In the meantime:  Fortunately,  most places have realized that a Fall festival of local beer and a good time is an excellent idea. If you’re in Seattle, you’ve got the world-famous Fremont Oktoberfest right in your backyard.   Most major U.S. cities have some iteration of Oktoberfest, with varying degrees of success.  When I lived in Florida, we had WOBtoberfest, a beer pub’s take on the festival.  It involved a suburban parking lot, some local bands, and lots of beer and local girls dressed up in lederhosen and miniskirts.  It was fantastic.   The idea isn’t trying to match the tradition of Munich.  The idea is a fall, beer, and a good time.

So those are a few of the major ones.  To  find festivals on the road less traveled, check out my World Parties & Festivals Library:

        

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Monticello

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Thomas Jefferson, third president of the United States and principal author of the Declaration of Independence, wanted to be remembered for building Monticello.    He  filled his neoclassical mountain retreat with hundreds of books,  inventions, ancient paintings and maps and Indian artifacts fron Lewis and Clark.

Looking out over Jefferson’s experimental gardens, it’s easy to image that it’s 1801. A southern flash rainstorm, with the thick smell of rain and with big fat rain drops.  The sounds of crickets and silence.  Red earth.   In the distance, a man sings old slave work songs.  Crisp violin waltzes float from the house.

Jefferson loved agriculture, and tried all sorts of experiments in this terrace garden.   He used the sunny garden pavilion  to keep his garden logs.  The wooden posts mark the sites of the enslaved workers’ homes.  Four generations of slaves lived and died at Monticello.   Because of the work of these men, women, and children,  Thomas Jefferson had ample time to sit in his shady suite of rooms for hours, studying, inventing and writing…about life, liberty, and the pursuit of happiness.   For Jefferson, slavery was a necessary evil, something to be phased out slowly (after his lifetime).   It’s hard to juxtapose his contributions as a free thinker, inventor, progressive mind, and freedom fighter with his choice to be a slave owner.  Although the President opposed U.S. involvement in international slave trade, and struggled throughout his life his personal views on slavery, his decision to own slaves throughout his life ultimately spoke louder than his words.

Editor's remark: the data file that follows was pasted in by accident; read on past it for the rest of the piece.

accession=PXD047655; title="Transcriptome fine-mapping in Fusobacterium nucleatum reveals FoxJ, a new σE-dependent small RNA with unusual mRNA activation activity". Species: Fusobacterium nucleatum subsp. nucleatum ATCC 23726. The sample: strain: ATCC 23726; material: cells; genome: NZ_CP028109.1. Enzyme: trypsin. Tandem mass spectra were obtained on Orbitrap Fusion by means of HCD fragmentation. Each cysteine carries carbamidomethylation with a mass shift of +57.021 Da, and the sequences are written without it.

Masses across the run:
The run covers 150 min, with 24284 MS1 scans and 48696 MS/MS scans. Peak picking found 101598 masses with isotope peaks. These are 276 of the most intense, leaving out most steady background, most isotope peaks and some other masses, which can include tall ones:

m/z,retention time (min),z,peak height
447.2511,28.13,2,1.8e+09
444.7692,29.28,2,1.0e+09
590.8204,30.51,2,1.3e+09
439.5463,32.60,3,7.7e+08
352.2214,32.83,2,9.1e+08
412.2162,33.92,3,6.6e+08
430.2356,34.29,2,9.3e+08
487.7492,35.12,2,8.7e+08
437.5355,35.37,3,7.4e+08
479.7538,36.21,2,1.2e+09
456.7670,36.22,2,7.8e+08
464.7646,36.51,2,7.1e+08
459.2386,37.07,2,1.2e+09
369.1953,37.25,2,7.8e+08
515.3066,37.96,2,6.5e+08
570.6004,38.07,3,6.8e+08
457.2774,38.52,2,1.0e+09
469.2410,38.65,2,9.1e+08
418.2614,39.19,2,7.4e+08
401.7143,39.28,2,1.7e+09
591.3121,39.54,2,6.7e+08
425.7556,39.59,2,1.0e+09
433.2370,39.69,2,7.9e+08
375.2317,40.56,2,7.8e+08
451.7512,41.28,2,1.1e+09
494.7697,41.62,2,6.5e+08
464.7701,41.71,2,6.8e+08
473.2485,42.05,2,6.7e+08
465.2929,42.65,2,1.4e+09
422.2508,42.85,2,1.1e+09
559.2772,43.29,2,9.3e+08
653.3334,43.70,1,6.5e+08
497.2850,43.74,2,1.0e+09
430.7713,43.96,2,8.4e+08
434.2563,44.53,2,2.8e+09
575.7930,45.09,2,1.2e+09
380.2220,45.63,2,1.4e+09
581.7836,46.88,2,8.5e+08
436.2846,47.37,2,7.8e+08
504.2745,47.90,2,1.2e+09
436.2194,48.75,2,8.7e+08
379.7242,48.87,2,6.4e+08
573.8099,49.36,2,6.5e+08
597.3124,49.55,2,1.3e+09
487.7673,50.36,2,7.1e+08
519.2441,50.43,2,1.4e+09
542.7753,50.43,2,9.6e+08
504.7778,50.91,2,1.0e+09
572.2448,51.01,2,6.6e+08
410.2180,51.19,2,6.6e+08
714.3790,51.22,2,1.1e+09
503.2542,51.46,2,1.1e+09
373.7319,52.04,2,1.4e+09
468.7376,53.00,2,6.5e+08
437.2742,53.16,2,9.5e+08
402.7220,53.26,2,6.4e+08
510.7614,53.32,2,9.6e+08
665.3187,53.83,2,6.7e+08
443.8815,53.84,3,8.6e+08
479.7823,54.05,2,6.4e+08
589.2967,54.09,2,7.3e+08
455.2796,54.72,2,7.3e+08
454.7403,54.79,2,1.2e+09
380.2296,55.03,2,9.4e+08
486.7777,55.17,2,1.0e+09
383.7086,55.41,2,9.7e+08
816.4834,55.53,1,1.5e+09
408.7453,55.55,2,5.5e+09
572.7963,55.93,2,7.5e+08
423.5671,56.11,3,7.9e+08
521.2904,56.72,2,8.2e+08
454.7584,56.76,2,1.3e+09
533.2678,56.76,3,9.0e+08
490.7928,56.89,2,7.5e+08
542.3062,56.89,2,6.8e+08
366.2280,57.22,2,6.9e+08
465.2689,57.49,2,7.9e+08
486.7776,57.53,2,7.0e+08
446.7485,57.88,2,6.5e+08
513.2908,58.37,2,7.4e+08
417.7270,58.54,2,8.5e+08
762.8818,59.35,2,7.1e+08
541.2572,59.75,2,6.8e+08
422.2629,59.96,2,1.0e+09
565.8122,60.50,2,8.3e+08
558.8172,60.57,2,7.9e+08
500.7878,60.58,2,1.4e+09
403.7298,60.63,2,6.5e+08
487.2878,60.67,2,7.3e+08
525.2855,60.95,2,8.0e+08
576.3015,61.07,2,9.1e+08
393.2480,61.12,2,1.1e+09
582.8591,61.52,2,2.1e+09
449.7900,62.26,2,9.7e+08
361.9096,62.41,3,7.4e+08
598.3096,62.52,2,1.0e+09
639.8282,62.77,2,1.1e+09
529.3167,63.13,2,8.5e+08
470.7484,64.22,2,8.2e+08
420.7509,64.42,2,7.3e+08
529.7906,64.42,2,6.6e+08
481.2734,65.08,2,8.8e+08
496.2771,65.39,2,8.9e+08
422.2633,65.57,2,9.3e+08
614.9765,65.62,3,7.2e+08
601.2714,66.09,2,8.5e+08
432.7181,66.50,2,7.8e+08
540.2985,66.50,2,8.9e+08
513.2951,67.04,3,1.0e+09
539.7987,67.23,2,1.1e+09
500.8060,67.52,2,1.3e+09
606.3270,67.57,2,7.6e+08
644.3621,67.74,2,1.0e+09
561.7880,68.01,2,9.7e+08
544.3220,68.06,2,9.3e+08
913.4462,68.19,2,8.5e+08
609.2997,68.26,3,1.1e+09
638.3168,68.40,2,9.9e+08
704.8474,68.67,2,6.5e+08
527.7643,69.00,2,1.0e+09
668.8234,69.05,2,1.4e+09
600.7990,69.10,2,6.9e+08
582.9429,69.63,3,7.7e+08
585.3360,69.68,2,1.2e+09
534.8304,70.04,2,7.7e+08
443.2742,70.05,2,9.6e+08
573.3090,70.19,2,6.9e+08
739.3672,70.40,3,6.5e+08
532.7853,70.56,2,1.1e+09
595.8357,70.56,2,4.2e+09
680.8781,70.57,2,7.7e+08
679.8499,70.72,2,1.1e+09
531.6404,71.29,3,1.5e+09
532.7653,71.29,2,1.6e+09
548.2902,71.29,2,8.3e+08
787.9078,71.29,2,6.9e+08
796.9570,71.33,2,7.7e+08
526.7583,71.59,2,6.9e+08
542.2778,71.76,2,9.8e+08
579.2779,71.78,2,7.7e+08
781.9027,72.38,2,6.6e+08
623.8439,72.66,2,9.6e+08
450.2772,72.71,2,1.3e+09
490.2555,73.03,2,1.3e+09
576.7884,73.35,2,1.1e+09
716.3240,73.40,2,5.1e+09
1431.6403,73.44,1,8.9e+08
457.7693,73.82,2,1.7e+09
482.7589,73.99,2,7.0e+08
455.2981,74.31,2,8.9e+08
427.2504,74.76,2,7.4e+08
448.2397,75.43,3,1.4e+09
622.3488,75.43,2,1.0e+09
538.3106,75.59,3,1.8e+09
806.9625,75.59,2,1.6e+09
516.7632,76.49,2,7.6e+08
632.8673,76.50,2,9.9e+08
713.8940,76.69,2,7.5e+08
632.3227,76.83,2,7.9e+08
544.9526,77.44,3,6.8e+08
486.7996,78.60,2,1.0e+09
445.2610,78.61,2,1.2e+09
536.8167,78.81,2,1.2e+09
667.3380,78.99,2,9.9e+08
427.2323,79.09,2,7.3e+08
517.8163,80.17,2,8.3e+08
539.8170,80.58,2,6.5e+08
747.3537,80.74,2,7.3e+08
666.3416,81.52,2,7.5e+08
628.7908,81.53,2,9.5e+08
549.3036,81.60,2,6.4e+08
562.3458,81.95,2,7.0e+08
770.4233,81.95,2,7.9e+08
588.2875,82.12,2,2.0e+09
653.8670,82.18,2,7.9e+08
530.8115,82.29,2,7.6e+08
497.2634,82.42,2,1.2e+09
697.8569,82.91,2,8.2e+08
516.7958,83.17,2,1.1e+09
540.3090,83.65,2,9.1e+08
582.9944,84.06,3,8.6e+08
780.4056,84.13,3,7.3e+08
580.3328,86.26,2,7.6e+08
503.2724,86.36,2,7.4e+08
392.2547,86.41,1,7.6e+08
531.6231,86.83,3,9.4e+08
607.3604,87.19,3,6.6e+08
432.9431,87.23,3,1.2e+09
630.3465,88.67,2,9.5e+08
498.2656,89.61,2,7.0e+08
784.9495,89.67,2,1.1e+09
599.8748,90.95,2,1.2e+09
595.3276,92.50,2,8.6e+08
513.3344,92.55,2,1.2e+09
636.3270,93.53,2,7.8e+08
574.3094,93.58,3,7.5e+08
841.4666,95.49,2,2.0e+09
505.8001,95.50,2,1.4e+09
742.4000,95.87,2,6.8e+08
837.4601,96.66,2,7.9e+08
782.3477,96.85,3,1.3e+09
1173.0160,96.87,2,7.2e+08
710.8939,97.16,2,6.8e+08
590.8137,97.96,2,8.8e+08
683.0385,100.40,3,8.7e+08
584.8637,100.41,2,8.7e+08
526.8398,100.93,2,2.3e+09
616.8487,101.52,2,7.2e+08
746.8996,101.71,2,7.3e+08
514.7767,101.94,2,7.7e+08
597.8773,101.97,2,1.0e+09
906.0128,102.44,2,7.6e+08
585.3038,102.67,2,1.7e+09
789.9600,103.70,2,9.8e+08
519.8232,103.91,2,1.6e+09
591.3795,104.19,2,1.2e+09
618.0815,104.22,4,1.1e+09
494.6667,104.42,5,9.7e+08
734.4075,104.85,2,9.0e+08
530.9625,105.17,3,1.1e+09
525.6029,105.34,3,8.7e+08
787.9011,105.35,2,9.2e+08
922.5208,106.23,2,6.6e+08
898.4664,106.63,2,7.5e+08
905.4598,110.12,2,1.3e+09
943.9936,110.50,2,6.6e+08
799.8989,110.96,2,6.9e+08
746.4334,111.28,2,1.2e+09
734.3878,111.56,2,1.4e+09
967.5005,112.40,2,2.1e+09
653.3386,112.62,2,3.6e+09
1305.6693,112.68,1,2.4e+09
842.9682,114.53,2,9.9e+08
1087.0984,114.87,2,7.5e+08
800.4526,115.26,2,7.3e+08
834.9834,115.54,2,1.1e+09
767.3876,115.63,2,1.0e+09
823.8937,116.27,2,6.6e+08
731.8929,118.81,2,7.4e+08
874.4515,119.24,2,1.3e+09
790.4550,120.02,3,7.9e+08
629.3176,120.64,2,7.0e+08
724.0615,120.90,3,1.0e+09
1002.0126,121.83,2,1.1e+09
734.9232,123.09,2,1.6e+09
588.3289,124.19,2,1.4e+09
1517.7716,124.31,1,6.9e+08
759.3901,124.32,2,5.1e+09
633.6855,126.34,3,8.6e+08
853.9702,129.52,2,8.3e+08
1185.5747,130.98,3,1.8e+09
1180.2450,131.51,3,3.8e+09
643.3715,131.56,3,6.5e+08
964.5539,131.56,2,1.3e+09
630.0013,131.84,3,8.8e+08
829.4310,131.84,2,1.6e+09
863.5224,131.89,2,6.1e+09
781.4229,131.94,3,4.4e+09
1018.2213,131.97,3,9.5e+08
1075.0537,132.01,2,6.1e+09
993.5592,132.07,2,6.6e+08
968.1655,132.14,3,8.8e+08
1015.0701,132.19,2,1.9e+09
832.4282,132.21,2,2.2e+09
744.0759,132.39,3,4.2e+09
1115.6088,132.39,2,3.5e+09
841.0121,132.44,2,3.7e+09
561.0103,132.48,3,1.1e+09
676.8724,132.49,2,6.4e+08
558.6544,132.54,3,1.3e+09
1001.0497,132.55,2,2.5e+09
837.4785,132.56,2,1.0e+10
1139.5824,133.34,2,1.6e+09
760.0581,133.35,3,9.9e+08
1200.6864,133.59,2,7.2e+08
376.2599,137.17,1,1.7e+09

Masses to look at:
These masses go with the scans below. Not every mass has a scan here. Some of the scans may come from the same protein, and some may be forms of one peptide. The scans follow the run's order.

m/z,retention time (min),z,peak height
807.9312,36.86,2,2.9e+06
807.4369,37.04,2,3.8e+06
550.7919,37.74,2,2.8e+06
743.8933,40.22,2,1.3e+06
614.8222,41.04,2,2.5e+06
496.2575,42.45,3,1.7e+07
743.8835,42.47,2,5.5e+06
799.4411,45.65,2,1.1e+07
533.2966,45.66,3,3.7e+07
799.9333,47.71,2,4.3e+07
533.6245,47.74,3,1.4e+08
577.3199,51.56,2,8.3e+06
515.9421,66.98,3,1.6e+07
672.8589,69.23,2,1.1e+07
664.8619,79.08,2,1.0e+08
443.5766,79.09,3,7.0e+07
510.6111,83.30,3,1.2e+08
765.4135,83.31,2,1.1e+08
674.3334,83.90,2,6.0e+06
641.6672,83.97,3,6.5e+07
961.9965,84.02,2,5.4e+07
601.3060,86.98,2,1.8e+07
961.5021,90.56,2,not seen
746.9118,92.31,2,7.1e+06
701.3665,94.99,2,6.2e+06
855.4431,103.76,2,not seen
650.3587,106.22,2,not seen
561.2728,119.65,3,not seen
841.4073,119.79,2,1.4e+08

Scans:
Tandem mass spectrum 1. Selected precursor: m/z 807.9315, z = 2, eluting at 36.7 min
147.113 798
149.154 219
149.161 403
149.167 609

READ MORE:  After my visit to Monticello, I definitely wanted to learn more about Jefferson, his life, his times, his ideas, his family, his enslaved workers.   Here’s what’s on my T.J. reading list:

         

VISIT MONTICELLO:  It’s a treat to spend an afternoon at Monticello,  wandering the gorgeous grounds and thinking big thoughts.  It’s about an hour from Washington, D.C. and just minutes from Charlottesville, VA.   There’s a huge visitor’s center with a little cafe and several galleries with artifacts and exhibits. It’s $15.00 to tour the house and grounds.  The price will get you a guided, 40-minute tour of the house. Unfortunatel, visitors are  not allowed to wander the house unescorted.  But you can spend the entire day exploring the grounds, hiking through the hills and gardens. There are also a number of programs (nature walks, garden tours, Slaves at Monticello tours, lecture series, etc.)   The official website has a list of programs, hours, tickets & a ton of information.